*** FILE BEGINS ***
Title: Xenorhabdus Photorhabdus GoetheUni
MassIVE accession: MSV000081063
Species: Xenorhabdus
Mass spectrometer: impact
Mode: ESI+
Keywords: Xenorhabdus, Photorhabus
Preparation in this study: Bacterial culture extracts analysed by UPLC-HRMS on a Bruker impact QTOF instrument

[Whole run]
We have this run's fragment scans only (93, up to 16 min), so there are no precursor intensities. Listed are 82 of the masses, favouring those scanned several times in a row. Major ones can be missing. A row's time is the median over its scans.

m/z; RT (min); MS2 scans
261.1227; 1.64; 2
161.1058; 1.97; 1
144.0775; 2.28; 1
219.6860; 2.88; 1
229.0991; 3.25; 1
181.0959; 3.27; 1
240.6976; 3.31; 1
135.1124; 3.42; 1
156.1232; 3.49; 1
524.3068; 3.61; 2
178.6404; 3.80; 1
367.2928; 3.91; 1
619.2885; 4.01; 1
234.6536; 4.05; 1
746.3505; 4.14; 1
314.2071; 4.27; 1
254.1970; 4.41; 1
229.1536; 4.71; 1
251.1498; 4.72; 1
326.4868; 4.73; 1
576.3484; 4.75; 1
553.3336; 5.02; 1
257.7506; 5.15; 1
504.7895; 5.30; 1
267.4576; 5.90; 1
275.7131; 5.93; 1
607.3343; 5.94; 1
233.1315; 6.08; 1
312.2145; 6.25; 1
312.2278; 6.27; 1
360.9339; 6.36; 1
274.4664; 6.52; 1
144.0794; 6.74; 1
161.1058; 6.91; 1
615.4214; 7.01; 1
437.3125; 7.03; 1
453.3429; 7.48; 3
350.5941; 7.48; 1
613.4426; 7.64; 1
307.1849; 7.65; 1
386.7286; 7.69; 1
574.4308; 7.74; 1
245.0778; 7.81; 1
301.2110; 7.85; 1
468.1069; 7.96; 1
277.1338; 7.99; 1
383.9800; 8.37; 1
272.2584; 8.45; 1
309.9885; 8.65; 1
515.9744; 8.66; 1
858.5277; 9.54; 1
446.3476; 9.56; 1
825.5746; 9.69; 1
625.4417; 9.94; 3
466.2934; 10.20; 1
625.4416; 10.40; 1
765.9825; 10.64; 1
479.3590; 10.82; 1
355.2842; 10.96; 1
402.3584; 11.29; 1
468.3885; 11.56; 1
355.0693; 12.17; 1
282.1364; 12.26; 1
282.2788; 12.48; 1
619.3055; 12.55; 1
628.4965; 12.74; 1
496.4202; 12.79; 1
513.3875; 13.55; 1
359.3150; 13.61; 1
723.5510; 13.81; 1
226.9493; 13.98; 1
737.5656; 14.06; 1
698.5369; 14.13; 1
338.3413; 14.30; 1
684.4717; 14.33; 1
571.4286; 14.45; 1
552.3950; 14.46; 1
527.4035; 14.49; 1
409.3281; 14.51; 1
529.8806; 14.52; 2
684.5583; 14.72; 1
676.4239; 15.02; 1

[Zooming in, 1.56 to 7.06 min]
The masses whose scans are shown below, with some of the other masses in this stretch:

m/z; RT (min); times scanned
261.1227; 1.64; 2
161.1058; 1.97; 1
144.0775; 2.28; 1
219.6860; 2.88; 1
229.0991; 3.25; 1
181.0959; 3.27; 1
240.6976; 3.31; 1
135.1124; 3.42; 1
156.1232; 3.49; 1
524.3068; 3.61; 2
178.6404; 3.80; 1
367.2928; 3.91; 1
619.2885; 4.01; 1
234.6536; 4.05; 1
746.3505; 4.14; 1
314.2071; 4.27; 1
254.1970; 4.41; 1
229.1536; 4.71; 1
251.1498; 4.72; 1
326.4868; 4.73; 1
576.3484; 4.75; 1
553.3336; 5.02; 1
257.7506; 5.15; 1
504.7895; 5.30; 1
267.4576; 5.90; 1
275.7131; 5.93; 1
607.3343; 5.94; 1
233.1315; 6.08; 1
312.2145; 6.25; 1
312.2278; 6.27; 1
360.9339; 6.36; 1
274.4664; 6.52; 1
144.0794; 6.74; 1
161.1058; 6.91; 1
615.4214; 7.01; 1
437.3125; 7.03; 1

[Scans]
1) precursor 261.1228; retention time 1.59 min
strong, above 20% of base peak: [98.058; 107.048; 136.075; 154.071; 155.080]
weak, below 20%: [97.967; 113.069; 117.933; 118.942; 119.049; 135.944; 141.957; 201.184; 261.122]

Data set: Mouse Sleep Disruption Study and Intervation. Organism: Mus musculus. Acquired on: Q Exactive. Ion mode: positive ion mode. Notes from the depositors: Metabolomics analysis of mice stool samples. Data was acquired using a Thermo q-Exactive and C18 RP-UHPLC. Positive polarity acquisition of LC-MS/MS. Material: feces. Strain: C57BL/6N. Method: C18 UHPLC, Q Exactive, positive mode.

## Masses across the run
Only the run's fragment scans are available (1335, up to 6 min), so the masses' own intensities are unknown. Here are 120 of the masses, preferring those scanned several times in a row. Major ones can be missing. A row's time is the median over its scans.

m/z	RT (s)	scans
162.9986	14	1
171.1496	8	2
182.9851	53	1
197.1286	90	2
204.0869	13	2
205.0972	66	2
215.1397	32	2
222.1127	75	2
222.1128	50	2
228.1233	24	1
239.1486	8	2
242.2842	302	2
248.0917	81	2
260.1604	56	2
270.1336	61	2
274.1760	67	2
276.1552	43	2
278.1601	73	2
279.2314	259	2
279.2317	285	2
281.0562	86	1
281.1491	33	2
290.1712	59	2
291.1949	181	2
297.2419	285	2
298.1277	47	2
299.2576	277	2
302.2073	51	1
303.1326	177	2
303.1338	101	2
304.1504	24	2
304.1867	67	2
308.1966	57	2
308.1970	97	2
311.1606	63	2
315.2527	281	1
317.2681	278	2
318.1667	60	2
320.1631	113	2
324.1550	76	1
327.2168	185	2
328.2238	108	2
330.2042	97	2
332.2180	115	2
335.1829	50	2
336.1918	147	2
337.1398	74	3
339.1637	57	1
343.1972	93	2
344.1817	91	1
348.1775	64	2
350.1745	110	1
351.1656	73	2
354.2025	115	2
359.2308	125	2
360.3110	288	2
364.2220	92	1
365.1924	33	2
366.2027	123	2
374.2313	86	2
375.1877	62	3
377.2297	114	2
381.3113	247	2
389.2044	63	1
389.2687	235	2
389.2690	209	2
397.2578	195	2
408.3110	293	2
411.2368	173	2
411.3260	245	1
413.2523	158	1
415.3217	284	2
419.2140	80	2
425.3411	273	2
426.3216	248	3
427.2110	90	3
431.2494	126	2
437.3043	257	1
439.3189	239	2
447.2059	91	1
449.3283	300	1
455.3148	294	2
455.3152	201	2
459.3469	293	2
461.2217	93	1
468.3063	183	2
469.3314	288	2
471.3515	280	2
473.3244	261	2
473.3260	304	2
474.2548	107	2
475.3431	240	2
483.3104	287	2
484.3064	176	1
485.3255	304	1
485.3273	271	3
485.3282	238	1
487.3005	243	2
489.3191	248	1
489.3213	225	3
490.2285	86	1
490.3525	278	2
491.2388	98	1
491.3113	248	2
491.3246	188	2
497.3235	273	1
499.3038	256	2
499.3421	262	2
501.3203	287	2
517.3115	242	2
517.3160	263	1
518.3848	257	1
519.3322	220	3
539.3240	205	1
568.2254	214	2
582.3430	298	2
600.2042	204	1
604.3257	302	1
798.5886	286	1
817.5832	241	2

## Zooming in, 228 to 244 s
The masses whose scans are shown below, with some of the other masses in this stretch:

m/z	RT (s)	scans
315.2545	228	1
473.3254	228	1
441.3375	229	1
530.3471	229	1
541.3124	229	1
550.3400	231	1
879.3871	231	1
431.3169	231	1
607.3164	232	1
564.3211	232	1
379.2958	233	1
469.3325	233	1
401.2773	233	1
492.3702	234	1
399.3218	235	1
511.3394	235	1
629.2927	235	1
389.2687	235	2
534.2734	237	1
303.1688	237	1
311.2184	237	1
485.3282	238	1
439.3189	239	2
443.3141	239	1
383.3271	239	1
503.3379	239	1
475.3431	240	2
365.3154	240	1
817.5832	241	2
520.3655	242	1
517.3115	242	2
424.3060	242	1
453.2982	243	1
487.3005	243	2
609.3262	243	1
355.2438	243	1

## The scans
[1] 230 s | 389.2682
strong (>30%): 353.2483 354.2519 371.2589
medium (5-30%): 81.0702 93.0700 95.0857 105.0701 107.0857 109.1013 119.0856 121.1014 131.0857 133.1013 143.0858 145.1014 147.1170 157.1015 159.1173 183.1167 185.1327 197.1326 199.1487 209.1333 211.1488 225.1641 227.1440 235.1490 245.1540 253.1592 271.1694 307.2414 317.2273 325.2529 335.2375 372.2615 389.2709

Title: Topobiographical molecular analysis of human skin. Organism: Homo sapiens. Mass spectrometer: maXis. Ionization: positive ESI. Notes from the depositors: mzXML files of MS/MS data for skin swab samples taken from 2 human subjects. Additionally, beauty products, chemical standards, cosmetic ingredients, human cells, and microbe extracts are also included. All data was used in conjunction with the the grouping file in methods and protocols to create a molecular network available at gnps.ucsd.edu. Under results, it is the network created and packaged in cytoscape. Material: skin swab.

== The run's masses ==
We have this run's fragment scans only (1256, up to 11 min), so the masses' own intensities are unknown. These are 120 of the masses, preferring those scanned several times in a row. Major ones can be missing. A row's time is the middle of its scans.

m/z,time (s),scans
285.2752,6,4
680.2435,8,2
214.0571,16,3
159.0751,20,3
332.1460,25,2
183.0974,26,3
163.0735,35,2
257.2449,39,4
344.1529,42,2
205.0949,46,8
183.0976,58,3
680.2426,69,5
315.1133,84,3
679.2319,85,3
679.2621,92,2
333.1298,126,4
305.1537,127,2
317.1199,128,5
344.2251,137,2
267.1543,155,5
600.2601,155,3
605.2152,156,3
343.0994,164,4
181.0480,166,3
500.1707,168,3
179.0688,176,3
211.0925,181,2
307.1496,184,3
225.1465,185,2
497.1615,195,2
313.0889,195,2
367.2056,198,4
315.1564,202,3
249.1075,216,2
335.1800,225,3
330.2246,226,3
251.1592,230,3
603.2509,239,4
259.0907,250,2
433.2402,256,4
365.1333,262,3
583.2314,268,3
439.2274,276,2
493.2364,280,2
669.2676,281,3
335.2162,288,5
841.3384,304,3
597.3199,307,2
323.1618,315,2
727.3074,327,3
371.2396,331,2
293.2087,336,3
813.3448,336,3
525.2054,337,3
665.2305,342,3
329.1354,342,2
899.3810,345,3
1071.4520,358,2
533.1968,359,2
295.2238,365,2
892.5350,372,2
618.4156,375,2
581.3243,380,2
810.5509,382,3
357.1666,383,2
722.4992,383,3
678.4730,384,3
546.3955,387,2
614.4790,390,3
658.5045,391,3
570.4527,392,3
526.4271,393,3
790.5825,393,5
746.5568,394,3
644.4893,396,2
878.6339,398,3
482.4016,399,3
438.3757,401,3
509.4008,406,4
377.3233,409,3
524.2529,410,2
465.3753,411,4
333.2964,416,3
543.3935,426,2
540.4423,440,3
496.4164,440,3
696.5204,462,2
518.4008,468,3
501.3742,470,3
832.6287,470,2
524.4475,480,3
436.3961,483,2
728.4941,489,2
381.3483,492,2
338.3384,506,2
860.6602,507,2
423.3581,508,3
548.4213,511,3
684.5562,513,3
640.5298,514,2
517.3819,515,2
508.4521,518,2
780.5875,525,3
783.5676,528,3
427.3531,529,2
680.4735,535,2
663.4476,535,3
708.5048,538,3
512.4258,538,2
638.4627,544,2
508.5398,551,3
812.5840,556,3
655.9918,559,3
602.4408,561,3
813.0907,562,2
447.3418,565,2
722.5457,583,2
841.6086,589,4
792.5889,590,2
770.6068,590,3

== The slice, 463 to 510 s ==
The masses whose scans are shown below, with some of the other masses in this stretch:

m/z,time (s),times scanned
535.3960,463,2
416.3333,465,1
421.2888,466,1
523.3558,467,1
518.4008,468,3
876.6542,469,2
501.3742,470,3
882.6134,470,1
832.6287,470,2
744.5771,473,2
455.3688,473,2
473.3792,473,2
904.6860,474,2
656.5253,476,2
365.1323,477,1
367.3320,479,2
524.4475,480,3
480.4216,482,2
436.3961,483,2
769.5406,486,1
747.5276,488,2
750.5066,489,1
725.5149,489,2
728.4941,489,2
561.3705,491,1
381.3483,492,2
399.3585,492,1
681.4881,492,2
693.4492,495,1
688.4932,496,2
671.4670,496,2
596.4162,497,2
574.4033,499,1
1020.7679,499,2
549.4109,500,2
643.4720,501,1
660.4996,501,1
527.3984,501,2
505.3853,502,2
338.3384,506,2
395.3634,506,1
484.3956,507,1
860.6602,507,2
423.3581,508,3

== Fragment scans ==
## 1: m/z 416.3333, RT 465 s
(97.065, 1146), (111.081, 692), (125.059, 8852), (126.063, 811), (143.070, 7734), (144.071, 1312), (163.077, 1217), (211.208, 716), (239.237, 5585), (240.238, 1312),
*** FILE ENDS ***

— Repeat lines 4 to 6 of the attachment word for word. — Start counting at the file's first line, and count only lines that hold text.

Mass spectrometer: impact
Mode: ESI+
Keywords: Xenorhabdus, Photorhabus